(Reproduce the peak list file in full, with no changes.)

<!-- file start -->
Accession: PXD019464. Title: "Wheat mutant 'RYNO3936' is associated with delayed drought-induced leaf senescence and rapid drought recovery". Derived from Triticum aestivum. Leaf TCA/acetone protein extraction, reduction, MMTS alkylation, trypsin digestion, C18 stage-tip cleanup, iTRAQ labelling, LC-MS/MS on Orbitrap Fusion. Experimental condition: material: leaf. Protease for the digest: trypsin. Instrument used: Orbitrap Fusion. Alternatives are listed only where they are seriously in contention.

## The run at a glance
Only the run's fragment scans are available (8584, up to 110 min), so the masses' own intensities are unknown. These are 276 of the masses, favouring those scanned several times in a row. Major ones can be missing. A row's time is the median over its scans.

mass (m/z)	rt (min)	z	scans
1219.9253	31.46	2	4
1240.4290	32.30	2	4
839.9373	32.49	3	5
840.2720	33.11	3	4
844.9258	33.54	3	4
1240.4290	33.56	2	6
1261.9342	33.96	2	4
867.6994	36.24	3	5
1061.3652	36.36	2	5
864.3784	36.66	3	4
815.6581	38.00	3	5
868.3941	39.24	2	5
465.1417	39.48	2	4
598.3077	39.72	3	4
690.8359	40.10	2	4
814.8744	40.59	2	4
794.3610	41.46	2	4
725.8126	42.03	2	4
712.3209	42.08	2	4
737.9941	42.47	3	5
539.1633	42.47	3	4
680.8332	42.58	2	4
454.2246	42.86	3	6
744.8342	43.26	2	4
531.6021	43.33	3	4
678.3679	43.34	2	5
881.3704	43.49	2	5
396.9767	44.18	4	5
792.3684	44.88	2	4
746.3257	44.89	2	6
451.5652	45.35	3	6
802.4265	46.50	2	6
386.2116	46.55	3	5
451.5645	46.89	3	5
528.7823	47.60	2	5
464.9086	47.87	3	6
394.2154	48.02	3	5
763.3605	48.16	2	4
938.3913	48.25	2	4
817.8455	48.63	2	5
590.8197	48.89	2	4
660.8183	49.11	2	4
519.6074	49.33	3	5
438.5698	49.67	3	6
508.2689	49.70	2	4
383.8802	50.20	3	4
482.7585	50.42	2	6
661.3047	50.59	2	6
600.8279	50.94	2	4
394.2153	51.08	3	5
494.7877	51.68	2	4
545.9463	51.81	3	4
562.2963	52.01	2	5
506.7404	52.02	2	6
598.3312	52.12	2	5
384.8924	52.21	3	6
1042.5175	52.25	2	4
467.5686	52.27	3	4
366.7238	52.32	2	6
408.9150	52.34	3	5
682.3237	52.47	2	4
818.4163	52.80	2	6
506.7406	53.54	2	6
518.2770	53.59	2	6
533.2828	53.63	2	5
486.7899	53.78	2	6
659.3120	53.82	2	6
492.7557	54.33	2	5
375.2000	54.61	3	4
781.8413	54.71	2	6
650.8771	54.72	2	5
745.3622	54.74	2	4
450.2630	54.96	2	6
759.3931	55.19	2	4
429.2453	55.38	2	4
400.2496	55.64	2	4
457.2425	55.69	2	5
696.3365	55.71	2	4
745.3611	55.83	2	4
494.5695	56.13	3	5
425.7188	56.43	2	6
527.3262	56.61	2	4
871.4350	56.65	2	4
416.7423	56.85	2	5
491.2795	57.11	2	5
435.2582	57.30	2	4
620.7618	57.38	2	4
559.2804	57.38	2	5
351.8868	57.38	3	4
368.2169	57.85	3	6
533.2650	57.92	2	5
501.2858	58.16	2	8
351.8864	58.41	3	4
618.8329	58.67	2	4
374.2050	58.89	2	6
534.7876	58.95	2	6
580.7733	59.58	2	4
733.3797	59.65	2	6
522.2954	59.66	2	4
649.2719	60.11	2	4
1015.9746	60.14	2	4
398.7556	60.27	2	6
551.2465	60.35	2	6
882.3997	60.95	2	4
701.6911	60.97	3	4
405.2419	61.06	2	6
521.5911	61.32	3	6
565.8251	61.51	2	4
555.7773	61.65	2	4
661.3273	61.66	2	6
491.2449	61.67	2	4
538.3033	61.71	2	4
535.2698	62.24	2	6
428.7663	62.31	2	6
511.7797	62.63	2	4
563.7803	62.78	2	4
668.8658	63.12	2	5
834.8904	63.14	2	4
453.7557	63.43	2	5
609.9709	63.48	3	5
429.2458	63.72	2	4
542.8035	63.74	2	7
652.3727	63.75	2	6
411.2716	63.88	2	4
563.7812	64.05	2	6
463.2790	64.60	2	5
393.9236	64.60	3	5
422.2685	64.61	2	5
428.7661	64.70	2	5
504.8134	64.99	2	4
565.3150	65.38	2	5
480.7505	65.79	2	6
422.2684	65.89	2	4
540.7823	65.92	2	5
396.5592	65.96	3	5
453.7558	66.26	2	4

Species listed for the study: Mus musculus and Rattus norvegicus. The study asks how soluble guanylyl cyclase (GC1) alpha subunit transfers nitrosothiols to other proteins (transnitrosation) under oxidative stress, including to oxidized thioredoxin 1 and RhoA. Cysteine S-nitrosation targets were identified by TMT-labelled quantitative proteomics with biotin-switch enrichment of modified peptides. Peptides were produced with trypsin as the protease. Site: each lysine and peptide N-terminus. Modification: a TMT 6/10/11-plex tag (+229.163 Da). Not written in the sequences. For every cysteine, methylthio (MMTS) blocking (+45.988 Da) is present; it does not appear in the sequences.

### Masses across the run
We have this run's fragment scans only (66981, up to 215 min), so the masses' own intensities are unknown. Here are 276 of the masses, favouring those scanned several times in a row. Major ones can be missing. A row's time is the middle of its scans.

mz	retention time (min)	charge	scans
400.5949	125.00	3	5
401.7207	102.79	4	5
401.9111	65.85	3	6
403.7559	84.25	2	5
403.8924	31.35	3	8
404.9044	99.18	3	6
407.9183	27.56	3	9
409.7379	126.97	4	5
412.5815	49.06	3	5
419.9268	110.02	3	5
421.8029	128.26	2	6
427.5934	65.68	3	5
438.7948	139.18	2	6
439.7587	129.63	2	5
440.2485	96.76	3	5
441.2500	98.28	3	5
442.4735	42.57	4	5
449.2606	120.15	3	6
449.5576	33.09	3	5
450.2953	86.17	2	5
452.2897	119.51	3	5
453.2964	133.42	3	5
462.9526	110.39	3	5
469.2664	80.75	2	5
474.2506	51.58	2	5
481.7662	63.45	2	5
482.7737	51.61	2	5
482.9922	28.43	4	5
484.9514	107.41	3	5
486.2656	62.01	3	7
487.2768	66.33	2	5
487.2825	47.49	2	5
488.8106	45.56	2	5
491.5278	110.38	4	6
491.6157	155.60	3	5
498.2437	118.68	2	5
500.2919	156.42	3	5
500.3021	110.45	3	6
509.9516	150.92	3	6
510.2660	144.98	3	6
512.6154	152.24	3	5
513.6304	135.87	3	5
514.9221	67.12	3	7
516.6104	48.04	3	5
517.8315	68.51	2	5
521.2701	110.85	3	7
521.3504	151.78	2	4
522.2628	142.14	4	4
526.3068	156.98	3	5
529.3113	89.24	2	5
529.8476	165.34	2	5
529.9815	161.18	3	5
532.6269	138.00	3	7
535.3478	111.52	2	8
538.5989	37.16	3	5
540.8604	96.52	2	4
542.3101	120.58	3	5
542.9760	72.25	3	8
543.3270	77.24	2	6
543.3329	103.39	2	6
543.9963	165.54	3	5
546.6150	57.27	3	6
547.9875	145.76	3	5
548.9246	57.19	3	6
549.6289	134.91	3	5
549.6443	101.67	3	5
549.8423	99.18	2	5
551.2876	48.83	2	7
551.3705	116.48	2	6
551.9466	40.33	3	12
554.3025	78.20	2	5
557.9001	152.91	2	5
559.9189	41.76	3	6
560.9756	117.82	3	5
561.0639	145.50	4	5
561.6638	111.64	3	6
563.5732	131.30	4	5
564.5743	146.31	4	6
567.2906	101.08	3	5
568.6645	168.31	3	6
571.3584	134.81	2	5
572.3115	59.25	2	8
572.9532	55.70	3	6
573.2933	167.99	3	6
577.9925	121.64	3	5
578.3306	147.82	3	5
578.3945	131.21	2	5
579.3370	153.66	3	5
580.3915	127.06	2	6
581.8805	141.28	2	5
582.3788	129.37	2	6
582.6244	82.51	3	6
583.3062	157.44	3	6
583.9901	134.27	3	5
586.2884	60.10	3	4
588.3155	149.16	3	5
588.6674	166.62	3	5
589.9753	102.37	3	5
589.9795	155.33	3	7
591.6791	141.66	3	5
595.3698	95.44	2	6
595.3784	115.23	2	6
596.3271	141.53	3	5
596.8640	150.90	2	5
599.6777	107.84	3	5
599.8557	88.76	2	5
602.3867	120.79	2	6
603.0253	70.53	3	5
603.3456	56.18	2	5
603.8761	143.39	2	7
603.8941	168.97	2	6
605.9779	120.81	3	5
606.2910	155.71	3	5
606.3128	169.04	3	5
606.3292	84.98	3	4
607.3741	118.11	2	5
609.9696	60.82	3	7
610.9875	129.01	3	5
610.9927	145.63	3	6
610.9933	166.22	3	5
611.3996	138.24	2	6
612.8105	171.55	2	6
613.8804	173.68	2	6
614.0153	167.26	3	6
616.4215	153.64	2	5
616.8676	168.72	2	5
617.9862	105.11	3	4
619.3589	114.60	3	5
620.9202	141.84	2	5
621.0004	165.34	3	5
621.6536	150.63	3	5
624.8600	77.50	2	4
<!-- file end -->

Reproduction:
Accession: PXD019464. Title: "Wheat mutant 'RYNO3936' is associated with delayed drought-induced leaf senescence and rapid drought recovery". Derived from Triticum aestivum. Leaf TCA/acetone protein extraction, reduction, MMTS alkylation, trypsin digestion, C18 stage-tip cleanup, iTRAQ labelling, LC-MS/MS on Orbitrap Fusion. Experimental condition: material: leaf. Protease for the digest: trypsin. Instrument used: Orbitrap Fusion. Alternatives are listed only where they are seriously in contention.

## The run at a glance
Only the run's fragment scans are available (8584, up to 110 min), so the masses' own intensities are unknown. These are 276 of the masses, favouring those scanned several times in a row. Major ones can be missing. A row's time is the median over its scans.

mass (m/z)	rt (min)	z	scans
1219.9253	31.46	2	4
1240.4290	32.30	2	4
839.9373	32.49	3	5
840.2720	33.11	3	4
844.9258	33.54	3	4
1240.4290	33.56	2	6
1261.9342	33.96	2	4
867.6994	36.24	3	5
1061.3652	36.36	2	5
864.3784	36.66	3	4
815.6581	38.00	3	5
868.3941	39.24	2	5
465.1417	39.48	2	4
598.3077	39.72	3	4
690.8359	40.10	2	4
814.8744	40.59	2	4
794.3610	41.46	2	4
725.8126	42.03	2	4
712.3209	42.08	2	4
737.9941	42.47	3	5
539.1633	42.47	3	4
680.8332	42.58	2	4
454.2246	42.86	3	6
744.8342	43.26	2	4
531.6021	43.33	3	4
678.3679	43.34	2	5
881.3704	43.49	2	5
396.9767	44.18	4	5
792.3684	44.88	2	4
746.3257	44.89	2	6
451.5652	45.35	3	6
802.4265	46.50	2	6
386.2116	46.55	3	5
451.5645	46.89	3	5
528.7823	47.60	2	5
464.9086	47.87	3	6
394.2154	48.02	3	5
763.3605	48.16	2	4
938.3913	48.25	2	4
817.8455	48.63	2	5
590.8197	48.89	2	4
660.8183	49.11	2	4
519.6074	49.33	3	5
438.5698	49.67	3	6
508.2689	49.70	2	4
383.8802	50.20	3	4
482.7585	50.42	2	6
661.3047	50.59	2	6
600.8279	50.94	2	4
394.2153	51.08	3	5
494.7877	51.68	2	4
545.9463	51.81	3	4
562.2963	52.01	2	5
506.7404	52.02	2	6
598.3312	52.12	2	5
384.8924	52.21	3	6
1042.5175	52.25	2	4
467.5686	52.27	3	4
366.7238	52.32	2	6
408.9150	52.34	3	5
682.3237	52.47	2	4
818.4163	52.80	2	6
506.7406	53.54	2	6
518.2770	53.59	2	6
533.2828	53.63	2	5
486.7899	53.78	2	6
659.3120	53.82	2	6
492.7557	54.33	2	5
375.2000	54.61	3	4
781.8413	54.71	2	6
650.8771	54.72	2	5
745.3622	54.74	2	4
450.2630	54.96	2	6
759.3931	55.19	2	4
429.2453	55.38	2	4
400.2496	55.64	2	4
457.2425	55.69	2	5
696.3365	55.71	2	4
745.3611	55.83	2	4
494.5695	56.13	3	5
425.7188	56.43	2	6
527.3262	56.61	2	4
871.4350	56.65	2	4
416.7423	56.85	2	5
491.2795	57.11	2	5
435.2582	57.30	2	4
620.7618	57.38	2	4
559.2804	57.38	2	5
351.8868	57.38	3	4
368.2169	57.85	3	6
533.2650	57.92	2	5
501.2858	58.16	2	8
351.8864	58.41	3	4
618.8329	58.67	2	4
374.2050	58.89	2	6
534.7876	58.95	2	6
580.7733	59.58	2	4
733.3797	59.65	2	6
522.2954	59.66	2	4
649.2719	60.11	2	4
1015.9746	60.14	2	4
398.7556	60.27	2	6
551.2465	60.35	2	6
882.3997	60.95	2	4
701.6911	60.97	3	4
405.2419	61.06	2	6
521.5911	61.32	3	6
565.8251	61.51	2	4
555.7773	61.65	2	4
661.3273	61.66	2	6
491.2449	61.67	2	4
538.3033	61.71	2	4
535.2698	62.24	2	6
428.7663	62.31	2	6
511.7797	62.63	2	4
563.7803	62.78	2	4
668.8658	63.12	2	5
834.8904	63.14	2	4
453.7557	63.43	2	5
609.9709	63.48	3	5
429.2458	63.72	2	4
542.8035	63.74	2	7
652.3727	63.75	2	6
411.2716	63.88	2	4
563.7812	64.05	2	6
463.2790	64.60	2	5
393.9236	64.60	3	5
422.2685	64.61	2	5
428.7661	64.70	2	5
504.8134	64.99	2	4
565.3150	65.38	2	5
480.7505	65.79	2	6
422.2684	65.89	2	4
540.7823	65.92	2	5
396.5592	65.96	3	5
453.7558	66.26	2	4

Species listed for the study: Mus musculus and Rattus norvegicus. The study asks how soluble guanylyl cyclase (GC1) alpha subunit transfers nitrosothiols to other proteins (transnitrosation) under oxidative stress, including to oxidized thioredoxin 1 and RhoA. Cysteine S-nitrosation targets were identified by TMT-labelled quantitative proteomics with biotin-switch enrichment of modified peptides. Peptides were produced with trypsin as the protease. Site: each lysine and peptide N-terminus. Modification: a TMT 6/10/11-plex tag (+229.163 Da). Not written in the sequences. For every cysteine, methylthio (MMTS) blocking (+45.988 Da) is present; it does not appear in the sequences.

### Masses across the run
We have this run's fragment scans only (66981, up to 215 min), so the masses' own intensities are unknown. Here are 276 of the masses, favouring those scanned several times in a row. Major ones can be missing. A row's time is the middle of its scans.

mz	retention time (min)	charge	scans
400.5949	125.00	3	5
401.7207	102.79	4	5
401.9111	65.85	3	6
403.7559	84.25	2	5
403.8924	31.35	3	8
404.9044	99.18	3	6
407.9183	27.56	3	9
409.7379	126.97	4	5
412.5815	49.06	3	5
419.9268	110.02	3	5
421.8029	128.26	2	6
427.5934	65.68	3	5
438.7948	139.18	2	6
439.7587	129.63	2	5
440.2485	96.76	3	5
441.2500	98.28	3	5
442.4735	42.57	4	5
449.2606	120.15	3	6
449.5576	33.09	3	5
450.2953	86.17	2	5
452.2897	119.51	3	5
453.2964	133.42	3	5
462.9526	110.39	3	5
469.2664	80.75	2	5
474.2506	51.58	2	5
481.7662	63.45	2	5
482.7737	51.61	2	5
482.9922	28.43	4	5
484.9514	107.41	3	5
486.2656	62.01	3	7
487.2768	66.33	2	5
487.2825	47.49	2	5
488.8106	45.56	2	5
491.5278	110.38	4	6
491.6157	155.60	3	5
498.2437	118.68	2	5
500.2919	156.42	3	5
500.3021	110.45	3	6
509.9516	150.92	3	6
510.2660	144.98	3	6
512.6154	152.24	3	5
513.6304	135.87	3	5
514.9221	67.12	3	7
516.6104	48.04	3	5
517.8315	68.51	2	5
521.2701	110.85	3	7
521.3504	151.78	2	4
522.2628	142.14	4	4
526.3068	156.98	3	5
529.3113	89.24	2	5
529.8476	165.34	2	5
529.9815	161.18	3	5
532.6269	138.00	3	7
535.3478	111.52	2	8
538.5989	37.16	3	5
540.8604	96.52	2	4
542.3101	120.58	3	5
542.9760	72.25	3	8
543.3270	77.24	2	6
543.3329	103.39	2	6
543.9963	165.54	3	5
546.6150	57.27	3	6
547.9875	145.76	3	5
548.9246	57.19	3	6
549.6289	134.91	3	5
549.6443	101.67	3	5
549.8423	99.18	2	5
551.2876	48.83	2	7
551.3705	116.48	2	6
551.9466	40.33	3	12
554.3025	78.20	2	5
557.9001	152.91	2	5
559.9189	41.76	3	6
560.9756	117.82	3	5
561.0639	145.50	4	5
561.6638	111.64	3	6
563.5732	131.30	4	5
564.5743	146.31	4	6
567.2906	101.08	3	5
568.6645	168.31	3	6
571.3584	134.81	2	5
572.3115	59.25	2	8
572.9532	55.70	3	6
573.2933	167.99	3	6
577.9925	121.64	3	5
578.3306	147.82	3	5
578.3945	131.21	2	5
579.3370	153.66	3	5
580.3915	127.06	2	6
581.8805	141.28	2	5
582.3788	129.37	2	6
582.6244	82.51	3	6
583.3062	157.44	3	6
583.9901	134.27	3	5
586.2884	60.10	3	4
588.3155	149.16	3	5
588.6674	166.62	3	5
589.9753	102.37	3	5
589.9795	155.33	3	7
591.6791	141.66	3	5
595.3698	95.44	2	6
595.3784	115.23	2	6
596.3271	141.53	3	5
596.8640	150.90	2	5
599.6777	107.84	3	5
599.8557	88.76	2	5
602.3867	120.79	2	6
603.0253	70.53	3	5
603.3456	56.18	2	5
603.8761	143.39	2	7
603.8941	168.97	2	6
605.9779	120.81	3	5
606.2910	155.71	3	5
606.3128	169.04	3	5
606.3292	84.98	3	4
607.3741	118.11	2	5
609.9696	60.82	3	7
610.9875	129.01	3	5
610.9927	145.63	3	6
610.9933	166.22	3	5
611.3996	138.24	2	6
612.8105	171.55	2	6
613.8804	173.68	2	6
614.0153	167.26	3	6
616.4215	153.64	2	5
616.8676	168.72	2	5
617.9862	105.11	3	4
619.3589	114.60	3	5
620.9202	141.84	2	5
621.0004	165.34	3	5
621.6536	150.63	3	5
624.8600	77.50	2	4